Saddam considered al-Qaida "as well as other theocratic radical Islamist organizations as a potential threat to his secular regime," the Journal reported. "At one point, analysts believed, Saddam considered infiltrating the ranks" of al-Qaida with Iraqi intelligence operatives as a way to get more information about how the organization worked, the Journal said.

Journal: Little has changed
The Journal story asserts that little has changed to refute the initial absence of information linking Saddam and the al-Qaida network.

"In the four years since Bush received the briefing, according to highly placed government officials, little evidence has come to light to contradict the CIA's original conclusion that no collaborative relationship existed" between Iraq and al-Qaida, the Journal reported.

Reporter Waas quotes one former administration official, whose assessment is a problematic contradiction of the administration's longstanding assertions:

"What the President was told on September 21 was consistent with everything he has been told since - that the evidence was just not there."

© 2005 MSNBC Interactive

11-23-2005, 07:35 PM
"We went to war because we were attacked, and we are at war today because there are still people out there who want to harm our country and hurt our citizens (http://www.yourbbsucks.com/forum/showthread.php?t=2650)"

George W. Bush, June 18th, 2005.

11-23-2005, 07:55 PM
9/11 Lies: Another Basis for Impeachment



"Ten days after the September 11, 2001, terrorist attacks on the World Trade Center and the Pentagon, President Bush was told in a highly classified briefing that the U.S. intelligence community had no evidence linking the Iraqi regime of Saddam Hussein to the attacks and that there was scant credible evidence that Iraq had any significant collaborative ties with Al Qaeda".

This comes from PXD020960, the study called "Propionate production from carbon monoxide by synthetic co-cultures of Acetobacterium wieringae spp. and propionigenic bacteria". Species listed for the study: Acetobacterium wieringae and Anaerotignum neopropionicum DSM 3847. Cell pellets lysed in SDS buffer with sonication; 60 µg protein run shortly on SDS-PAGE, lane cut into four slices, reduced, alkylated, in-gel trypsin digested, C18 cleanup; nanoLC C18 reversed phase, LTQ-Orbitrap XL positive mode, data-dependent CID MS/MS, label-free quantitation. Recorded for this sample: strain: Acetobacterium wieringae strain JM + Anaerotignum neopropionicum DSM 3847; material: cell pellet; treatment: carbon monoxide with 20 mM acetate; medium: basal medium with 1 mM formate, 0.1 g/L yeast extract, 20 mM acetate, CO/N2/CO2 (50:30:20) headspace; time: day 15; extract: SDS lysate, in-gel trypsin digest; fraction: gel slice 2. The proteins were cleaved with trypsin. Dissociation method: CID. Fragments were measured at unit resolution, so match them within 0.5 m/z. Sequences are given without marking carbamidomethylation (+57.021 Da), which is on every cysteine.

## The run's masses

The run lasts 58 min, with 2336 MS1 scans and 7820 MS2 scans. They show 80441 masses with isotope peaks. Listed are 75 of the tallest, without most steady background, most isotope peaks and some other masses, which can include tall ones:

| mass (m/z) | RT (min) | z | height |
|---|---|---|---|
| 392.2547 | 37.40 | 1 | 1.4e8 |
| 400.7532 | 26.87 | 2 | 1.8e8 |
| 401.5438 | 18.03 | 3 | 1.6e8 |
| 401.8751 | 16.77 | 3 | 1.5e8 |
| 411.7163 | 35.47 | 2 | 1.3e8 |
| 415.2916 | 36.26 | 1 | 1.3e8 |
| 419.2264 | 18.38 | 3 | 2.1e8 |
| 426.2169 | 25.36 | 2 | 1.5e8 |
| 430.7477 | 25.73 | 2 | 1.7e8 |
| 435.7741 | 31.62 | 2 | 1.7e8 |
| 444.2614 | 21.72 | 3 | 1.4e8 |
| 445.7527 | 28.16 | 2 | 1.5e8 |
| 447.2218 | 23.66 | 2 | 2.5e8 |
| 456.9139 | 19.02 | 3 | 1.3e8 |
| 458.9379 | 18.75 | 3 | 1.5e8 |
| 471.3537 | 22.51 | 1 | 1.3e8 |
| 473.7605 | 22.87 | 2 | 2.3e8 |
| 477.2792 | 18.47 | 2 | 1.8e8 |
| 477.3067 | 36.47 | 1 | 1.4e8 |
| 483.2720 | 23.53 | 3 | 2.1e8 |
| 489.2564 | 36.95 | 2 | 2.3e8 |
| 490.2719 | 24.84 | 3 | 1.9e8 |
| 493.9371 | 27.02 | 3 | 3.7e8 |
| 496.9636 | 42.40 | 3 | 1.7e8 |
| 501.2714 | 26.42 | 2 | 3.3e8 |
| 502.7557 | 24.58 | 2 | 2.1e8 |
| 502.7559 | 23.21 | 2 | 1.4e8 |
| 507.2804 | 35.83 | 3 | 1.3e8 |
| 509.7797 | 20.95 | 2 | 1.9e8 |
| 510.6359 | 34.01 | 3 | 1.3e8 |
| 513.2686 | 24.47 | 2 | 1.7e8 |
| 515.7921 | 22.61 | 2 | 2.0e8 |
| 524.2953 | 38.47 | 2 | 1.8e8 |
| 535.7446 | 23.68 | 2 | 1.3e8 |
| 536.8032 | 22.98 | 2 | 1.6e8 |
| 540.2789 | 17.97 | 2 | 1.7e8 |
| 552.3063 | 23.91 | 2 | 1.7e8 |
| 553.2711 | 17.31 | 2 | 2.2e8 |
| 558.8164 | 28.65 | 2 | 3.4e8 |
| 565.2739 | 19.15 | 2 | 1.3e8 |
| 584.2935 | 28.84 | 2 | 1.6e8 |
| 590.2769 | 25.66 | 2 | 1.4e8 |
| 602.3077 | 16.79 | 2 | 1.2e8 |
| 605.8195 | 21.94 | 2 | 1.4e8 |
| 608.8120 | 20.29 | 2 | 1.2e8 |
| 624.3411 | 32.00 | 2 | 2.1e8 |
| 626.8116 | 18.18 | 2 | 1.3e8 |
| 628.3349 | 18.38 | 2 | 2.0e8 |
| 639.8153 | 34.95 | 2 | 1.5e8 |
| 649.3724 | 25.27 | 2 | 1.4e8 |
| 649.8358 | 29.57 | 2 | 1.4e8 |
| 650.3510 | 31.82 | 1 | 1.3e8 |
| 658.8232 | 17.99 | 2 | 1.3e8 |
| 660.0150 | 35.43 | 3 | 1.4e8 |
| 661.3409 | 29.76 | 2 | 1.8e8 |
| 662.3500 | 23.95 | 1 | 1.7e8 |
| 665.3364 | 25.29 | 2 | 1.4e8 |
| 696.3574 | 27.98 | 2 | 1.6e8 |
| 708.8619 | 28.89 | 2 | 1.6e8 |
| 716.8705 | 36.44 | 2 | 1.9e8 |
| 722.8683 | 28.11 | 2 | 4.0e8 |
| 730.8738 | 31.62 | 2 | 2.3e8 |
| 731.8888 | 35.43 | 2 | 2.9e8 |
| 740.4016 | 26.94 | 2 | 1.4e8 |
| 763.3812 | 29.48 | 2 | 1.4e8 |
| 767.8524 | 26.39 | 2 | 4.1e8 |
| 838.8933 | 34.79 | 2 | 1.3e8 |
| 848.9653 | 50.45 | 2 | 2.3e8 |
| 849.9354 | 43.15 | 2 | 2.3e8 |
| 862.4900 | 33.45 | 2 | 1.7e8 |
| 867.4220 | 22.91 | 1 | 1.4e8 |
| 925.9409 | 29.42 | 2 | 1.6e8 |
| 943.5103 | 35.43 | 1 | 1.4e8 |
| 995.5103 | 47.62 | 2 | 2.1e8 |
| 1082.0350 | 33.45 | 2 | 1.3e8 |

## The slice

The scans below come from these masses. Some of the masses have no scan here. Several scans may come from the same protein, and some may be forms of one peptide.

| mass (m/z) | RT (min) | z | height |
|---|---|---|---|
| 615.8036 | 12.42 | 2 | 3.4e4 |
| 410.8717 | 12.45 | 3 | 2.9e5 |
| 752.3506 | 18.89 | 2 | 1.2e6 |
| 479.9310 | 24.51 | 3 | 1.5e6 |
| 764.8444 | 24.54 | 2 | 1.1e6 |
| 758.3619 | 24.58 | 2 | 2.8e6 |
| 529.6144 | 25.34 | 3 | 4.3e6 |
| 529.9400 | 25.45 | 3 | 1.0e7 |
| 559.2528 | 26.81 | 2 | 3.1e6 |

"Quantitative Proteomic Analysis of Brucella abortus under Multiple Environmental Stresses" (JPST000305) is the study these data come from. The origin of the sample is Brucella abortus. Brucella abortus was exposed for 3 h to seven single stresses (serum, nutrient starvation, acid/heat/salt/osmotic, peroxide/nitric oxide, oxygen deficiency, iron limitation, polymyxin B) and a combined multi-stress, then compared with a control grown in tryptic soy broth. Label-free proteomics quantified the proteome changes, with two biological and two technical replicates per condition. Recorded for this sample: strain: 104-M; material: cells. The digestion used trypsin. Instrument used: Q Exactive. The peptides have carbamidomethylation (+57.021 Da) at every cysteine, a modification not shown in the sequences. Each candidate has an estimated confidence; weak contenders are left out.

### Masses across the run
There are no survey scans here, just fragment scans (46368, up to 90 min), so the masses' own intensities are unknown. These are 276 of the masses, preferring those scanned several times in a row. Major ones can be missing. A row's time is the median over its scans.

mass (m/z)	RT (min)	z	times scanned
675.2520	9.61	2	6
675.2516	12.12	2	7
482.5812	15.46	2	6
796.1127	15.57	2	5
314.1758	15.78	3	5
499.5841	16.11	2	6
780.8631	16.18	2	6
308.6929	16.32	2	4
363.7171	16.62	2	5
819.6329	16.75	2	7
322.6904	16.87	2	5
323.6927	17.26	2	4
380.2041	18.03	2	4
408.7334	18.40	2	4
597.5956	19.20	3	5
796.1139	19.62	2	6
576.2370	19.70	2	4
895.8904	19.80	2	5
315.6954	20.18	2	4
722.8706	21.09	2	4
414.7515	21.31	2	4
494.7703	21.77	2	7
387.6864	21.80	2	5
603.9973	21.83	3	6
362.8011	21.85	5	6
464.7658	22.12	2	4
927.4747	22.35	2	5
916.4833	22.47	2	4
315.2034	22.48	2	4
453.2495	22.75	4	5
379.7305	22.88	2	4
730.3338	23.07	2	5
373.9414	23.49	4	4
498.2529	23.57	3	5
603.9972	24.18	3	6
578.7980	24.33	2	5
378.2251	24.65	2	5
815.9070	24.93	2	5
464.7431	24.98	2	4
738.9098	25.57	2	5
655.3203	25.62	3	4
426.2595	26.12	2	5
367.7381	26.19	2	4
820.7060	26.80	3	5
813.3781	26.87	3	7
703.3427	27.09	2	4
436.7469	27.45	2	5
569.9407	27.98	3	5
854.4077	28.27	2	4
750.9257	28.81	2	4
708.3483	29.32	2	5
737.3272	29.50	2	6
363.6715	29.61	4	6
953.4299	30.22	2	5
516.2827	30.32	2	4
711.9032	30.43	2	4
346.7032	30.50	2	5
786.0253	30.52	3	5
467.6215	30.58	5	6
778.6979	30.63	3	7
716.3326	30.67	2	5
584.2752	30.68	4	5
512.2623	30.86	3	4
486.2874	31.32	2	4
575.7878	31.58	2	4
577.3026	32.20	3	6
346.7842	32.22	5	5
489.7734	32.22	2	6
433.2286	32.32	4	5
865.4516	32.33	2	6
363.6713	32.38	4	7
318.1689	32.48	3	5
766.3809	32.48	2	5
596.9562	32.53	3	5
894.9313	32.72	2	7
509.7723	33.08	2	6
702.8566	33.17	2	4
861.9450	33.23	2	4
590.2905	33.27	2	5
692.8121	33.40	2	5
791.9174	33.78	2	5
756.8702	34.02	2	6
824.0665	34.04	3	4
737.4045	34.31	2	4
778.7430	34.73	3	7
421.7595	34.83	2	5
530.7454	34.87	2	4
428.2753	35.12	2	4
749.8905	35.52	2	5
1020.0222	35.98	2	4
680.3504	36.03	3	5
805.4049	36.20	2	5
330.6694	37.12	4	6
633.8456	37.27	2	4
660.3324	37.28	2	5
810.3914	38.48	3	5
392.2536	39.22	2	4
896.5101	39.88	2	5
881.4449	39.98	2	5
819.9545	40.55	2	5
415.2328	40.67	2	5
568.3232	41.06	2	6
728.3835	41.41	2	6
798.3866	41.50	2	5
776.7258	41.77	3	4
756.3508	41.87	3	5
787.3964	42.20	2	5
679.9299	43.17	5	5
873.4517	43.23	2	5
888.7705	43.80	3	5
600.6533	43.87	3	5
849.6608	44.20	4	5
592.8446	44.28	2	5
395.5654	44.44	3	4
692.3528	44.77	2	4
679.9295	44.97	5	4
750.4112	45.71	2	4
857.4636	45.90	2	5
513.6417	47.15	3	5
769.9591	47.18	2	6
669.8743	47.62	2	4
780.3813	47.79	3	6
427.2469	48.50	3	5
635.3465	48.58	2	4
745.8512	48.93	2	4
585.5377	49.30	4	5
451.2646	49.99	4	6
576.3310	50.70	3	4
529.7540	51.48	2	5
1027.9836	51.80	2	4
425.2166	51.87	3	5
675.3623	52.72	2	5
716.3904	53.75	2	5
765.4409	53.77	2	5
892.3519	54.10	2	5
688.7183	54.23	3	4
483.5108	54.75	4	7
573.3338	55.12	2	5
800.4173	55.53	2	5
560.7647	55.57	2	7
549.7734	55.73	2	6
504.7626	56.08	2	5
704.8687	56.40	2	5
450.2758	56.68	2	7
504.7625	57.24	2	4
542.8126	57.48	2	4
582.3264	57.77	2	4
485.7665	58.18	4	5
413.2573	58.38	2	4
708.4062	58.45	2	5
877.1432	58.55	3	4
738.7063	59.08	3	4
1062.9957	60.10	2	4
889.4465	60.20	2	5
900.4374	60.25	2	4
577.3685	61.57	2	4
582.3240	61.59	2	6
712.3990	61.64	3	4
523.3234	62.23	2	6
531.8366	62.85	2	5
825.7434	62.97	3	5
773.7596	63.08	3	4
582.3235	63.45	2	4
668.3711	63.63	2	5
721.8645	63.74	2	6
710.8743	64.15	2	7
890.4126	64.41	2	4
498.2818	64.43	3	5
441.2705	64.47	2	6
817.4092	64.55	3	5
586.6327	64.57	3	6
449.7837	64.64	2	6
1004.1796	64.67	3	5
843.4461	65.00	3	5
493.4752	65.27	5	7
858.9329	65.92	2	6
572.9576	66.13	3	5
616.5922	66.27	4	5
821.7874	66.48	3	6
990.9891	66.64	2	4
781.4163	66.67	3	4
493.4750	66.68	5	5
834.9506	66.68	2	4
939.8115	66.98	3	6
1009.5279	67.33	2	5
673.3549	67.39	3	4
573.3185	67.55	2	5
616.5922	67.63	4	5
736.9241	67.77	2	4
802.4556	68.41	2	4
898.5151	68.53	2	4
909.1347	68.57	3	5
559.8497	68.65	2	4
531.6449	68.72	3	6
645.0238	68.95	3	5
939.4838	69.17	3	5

And yet Bush, Cheney and other top administration officials claimed and continue to claim that Saddam was behind 9/11. See this analysis. Indeed, Bush administration officials apparently swore in a lawsuit that Saddam was behind 9/11.

The 9-11 lies are just as important a grounds for impeachment as lies regarding Iraq's weapons of mass destruction. Why? Because the administration's false claims about Saddam and 9/11 helped convince a large portion of the American public to invade Iraq. While the focus now may be on false WMD claims, it is important to remember that, at the time, the Saddam-911 link was at least as important in many people's minds as a reason to invade Iraq.

Moreover, the trauma of September 11, 2001 is what galvanized many Americans to rally around the Bush administration in general, to close ranks in time of peril, and to give Bush his "mandate" (putting questions of election fraud to the side). Ever since that terrible day, the American people have been terrified, and thus irrational, based upon the trauma of the vicious attacks. Since most Americans believe that the bad guys are "out there" and are about to get us unless we have a strong leader to fight them, they will not and CANNOT make any logical decisions about any other foreign or domestic issues until "we get the bad guys".

Indeed, the WMD hoax probably would not have worked if it wasn't for the anti-Arab hysteria after September 11th. And the government policy of torture would not have been tolerated if we weren't misled into thinking that Saddam and Al-Qaeda had formed an unholy, all-powerful alliance on 9/11, and had to be stopped at any costs. Thus, I would argue that the Saddam-911 deception was necessary a precursor to the administration's WMD lies and torture policies.